The operations that the observation of the stone tools implies could be, then, of the three types proposed by Peirce:
1) similarity: icons;
2) association by contiguity: indexes;
3) intellectual operations by convention: symbols.

Semiosis in archaeology

As regards the material part of the sign, it can be differenciated:
 1) the substituting semiosis or representamen, as the sign which represents another sign, that is to say, that part of semiosis constituted by the reproduction of objects into drawings that represent the shapes of the substituted sign or ground, through the outlining of contours and spaces. Consequently, it is iconic;
2) a part constituted by operative chains and sequences of use (that includes technical or functional actions or gestures and objects that complete them) or of deterioration contextually linked to shapes produced by these activities. Consequently, it is indexical;
3) a language or ensemble of conventional signs constituted by the texts, therefore, symbolic. It is written text, natural language while it is not formalized. But it is cientifically used, since its terms are specific of archaeology in as much as they are redefined in archaeological texts (Winchkler, 1993). Because of this cientific usage, it can be considered as the specific language of the correspondent domain, which in this case is lithic analysis.

Bounding the sign

In those material presences, where is the sign? Each single word, out of context, is it a sign? Is an expression a sign? Or is a complete phrase or definition a sign?, etc. (Peirce (2.230) says that a sign can have more than one object and he gives as an example a brief phrase; some other times he gives as example of a sign some complex phrase and, sometimes, individual terms).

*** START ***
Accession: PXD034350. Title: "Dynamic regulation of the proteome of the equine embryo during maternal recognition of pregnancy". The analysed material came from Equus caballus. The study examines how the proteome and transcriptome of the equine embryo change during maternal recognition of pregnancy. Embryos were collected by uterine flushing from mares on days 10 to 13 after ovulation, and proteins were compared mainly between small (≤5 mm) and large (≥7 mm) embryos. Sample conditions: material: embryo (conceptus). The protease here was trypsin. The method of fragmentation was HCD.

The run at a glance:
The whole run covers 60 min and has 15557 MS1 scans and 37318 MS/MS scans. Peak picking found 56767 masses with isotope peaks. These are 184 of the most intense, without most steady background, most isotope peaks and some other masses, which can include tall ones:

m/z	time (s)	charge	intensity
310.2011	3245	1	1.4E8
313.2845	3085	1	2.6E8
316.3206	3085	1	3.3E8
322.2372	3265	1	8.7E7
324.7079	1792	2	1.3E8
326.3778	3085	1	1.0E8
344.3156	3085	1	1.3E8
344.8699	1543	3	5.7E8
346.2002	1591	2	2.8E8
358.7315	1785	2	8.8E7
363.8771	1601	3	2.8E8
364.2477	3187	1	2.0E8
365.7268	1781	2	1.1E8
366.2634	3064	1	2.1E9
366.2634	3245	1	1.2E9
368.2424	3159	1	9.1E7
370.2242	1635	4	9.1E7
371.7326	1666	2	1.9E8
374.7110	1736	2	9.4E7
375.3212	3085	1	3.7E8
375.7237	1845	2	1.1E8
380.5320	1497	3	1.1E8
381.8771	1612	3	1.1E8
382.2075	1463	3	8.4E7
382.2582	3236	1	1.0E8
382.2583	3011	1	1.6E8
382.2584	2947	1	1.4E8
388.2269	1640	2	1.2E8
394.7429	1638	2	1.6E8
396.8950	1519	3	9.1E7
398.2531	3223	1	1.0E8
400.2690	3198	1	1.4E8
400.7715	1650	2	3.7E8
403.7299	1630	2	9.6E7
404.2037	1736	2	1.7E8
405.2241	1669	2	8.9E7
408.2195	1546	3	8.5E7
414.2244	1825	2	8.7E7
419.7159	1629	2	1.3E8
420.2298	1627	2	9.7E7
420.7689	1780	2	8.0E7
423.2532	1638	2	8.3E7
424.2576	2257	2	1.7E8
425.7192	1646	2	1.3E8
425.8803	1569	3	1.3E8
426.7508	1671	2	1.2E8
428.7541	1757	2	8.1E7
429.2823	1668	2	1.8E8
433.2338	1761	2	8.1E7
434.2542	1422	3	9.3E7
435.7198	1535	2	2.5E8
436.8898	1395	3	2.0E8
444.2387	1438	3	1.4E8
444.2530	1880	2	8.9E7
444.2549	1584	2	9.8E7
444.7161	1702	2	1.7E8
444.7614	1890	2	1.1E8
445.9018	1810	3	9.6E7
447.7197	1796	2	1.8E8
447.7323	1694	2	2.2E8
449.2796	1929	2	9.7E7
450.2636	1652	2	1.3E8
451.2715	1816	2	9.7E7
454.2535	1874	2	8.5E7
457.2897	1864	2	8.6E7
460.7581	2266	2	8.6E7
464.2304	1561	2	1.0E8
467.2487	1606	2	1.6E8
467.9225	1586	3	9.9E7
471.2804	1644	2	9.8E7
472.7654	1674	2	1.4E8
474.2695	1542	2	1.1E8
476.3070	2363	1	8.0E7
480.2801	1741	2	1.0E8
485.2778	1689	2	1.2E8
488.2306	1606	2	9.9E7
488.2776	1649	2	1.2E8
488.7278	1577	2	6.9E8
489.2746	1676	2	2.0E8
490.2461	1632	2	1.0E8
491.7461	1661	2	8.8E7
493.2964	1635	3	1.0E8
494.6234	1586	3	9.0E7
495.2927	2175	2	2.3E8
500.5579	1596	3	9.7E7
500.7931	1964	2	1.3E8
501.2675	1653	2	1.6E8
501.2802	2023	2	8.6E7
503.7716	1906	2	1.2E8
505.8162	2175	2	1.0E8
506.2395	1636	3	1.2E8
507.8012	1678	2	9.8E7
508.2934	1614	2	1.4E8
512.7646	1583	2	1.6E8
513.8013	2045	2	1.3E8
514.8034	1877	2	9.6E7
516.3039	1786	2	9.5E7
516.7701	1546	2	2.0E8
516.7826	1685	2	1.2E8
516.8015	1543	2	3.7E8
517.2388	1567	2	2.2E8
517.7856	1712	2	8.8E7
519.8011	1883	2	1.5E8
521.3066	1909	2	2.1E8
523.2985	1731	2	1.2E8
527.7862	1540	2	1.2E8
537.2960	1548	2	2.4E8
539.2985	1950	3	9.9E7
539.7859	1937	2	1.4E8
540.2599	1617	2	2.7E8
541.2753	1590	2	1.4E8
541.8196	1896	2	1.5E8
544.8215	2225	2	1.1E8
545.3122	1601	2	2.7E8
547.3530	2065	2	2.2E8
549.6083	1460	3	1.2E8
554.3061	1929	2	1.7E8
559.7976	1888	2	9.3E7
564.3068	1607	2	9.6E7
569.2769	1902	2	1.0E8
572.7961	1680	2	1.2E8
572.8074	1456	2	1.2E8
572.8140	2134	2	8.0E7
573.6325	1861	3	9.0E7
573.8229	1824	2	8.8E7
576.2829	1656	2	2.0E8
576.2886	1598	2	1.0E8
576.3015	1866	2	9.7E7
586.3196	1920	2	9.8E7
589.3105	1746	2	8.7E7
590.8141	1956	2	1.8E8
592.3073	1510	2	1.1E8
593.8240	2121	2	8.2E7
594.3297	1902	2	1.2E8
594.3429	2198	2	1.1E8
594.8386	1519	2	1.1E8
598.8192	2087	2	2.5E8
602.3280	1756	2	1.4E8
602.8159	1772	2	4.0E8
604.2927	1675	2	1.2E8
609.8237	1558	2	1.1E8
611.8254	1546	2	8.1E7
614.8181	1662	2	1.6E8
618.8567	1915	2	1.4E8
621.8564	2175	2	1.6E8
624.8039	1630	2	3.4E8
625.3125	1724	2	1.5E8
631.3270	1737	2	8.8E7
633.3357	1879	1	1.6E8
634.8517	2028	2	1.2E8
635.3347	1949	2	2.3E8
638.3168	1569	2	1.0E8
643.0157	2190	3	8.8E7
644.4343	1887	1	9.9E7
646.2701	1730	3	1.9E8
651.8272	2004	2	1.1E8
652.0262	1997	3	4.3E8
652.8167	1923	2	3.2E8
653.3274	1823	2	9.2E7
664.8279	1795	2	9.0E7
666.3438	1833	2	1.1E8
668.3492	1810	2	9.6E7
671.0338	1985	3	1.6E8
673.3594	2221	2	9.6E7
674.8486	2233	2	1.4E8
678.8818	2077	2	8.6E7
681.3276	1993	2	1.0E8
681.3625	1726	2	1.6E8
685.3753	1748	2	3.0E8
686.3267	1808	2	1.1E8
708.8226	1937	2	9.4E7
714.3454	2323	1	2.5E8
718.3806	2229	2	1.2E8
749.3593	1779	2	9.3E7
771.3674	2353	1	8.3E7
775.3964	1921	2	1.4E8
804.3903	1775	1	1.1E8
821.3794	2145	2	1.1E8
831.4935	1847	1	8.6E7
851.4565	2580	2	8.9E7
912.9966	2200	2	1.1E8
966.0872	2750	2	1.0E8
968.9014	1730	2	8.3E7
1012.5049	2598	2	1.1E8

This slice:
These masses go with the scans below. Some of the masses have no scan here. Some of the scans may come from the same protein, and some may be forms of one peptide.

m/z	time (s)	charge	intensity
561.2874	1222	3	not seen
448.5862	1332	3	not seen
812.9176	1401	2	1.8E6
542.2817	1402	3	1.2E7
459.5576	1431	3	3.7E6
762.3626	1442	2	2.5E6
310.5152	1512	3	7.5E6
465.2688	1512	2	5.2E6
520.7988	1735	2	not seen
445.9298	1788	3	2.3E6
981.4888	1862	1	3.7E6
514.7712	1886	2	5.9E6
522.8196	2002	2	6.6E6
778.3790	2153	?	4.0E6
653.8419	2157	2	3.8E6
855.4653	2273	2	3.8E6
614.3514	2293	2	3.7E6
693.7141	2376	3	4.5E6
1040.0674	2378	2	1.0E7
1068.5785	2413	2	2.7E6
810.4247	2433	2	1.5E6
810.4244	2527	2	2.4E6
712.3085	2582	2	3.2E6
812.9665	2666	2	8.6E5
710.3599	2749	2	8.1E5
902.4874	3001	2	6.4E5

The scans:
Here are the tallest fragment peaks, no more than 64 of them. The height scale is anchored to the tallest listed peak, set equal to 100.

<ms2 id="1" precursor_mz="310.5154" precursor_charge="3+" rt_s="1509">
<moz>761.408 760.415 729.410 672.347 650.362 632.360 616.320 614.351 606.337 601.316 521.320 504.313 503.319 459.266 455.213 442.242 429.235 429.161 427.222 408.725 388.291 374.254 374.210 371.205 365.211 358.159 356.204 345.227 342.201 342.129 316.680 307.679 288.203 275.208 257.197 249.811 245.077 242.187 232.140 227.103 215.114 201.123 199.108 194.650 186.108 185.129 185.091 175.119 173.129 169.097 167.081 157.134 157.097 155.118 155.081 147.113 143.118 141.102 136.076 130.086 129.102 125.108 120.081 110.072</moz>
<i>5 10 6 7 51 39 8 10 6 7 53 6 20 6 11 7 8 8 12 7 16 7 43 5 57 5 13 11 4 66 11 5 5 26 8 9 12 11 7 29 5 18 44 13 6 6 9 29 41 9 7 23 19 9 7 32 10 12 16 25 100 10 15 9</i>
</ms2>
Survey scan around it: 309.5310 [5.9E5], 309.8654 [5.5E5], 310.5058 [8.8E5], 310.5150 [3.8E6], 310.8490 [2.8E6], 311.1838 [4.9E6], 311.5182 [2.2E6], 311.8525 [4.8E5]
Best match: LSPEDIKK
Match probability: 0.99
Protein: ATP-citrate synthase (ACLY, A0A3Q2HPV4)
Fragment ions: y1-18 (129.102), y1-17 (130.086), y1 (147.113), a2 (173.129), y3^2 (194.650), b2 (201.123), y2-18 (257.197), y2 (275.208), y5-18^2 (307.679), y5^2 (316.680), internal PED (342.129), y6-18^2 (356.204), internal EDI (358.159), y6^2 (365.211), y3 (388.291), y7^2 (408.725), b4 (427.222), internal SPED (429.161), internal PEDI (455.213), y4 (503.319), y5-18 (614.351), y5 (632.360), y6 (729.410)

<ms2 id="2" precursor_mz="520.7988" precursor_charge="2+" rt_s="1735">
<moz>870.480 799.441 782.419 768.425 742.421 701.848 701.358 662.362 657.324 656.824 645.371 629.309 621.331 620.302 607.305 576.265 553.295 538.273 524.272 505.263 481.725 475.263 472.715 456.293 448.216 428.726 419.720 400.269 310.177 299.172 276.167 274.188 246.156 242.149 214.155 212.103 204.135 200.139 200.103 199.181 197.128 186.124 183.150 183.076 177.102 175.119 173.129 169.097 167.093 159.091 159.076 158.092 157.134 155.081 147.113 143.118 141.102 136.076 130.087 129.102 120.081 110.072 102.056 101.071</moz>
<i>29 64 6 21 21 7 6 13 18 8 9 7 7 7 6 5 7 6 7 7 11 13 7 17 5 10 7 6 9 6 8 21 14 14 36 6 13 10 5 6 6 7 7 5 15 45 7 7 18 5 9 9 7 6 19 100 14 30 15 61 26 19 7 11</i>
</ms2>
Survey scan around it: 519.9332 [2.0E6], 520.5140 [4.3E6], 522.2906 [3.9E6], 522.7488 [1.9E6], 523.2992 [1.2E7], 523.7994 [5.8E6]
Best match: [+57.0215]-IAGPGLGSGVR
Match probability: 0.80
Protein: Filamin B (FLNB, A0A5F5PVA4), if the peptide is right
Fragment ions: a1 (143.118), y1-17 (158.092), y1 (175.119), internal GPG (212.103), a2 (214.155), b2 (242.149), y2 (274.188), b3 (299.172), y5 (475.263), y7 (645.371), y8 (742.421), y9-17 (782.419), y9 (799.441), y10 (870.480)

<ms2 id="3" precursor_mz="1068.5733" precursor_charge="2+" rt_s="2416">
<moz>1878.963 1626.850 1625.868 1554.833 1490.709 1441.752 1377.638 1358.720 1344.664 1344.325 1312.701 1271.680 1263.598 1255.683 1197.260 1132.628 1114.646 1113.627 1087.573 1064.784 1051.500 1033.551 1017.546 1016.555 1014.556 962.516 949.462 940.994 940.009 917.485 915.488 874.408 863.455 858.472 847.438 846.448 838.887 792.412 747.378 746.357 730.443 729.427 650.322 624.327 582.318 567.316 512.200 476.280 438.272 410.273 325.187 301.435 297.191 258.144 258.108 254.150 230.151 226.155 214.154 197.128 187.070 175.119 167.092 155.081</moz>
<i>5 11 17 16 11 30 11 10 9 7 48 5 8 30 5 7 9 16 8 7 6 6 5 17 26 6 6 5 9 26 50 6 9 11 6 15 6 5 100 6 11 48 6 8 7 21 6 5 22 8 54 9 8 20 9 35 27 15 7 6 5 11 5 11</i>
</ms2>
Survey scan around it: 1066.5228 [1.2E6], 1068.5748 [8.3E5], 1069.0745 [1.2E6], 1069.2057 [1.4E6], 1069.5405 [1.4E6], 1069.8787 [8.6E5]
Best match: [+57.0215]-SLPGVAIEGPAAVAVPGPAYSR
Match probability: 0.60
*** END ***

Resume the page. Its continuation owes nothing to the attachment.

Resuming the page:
As regards to the problem of drawings, archaeologists do not generally present them in their writings as elements independent of the written part but as complementary ones, so drawings are not a parallel language. And in fact, drawings almost always add something to their correspondent text, but with a varied relation to it. However, in some cases they are, in fact, parallel to the written text, for instance, when the written part consists of a mere enumeration of words referring to geometrical shapes. The list of drawings representing those shapes, under the same title of the written classification, could be said to have the same ground (it refers to the same aspects of the same things) though the material support or mode of presentation varies (word/drawing). Neither the word clarifies the meaning of each drawing nor, conversely, do the drawings exhaust the meaning of the words. They are not the same sign, though they may refer to the same referent.

A triangle drawn at the side of a text which enumerates the shapes of triangular projectile points, is not the same kind of sign as a small triangle joined by a dotted line in one of its edges to the lower edge of the drawing of a contour. This small triangle, which may be not referred to in the text, shows, by convention, the cross section of the object depicted, for instance, a flake.

Now, if the text makes specific reference to the triangular shape of the transversal cross section of the flake, the same previous figure has another sense: it only shows, as an added information, the location in the flake, of the element the text describes. Also, if we take this last drawings out of the context of the written text, there appears a sign that is different from the two which complement each other and to the text, since this new one shows a totality (the flake and its transversal cross-section), instead of laying emphasis in the shape of a certain cross-section or its relative location in the flake. This means that restricting a sign may also require certain criteria.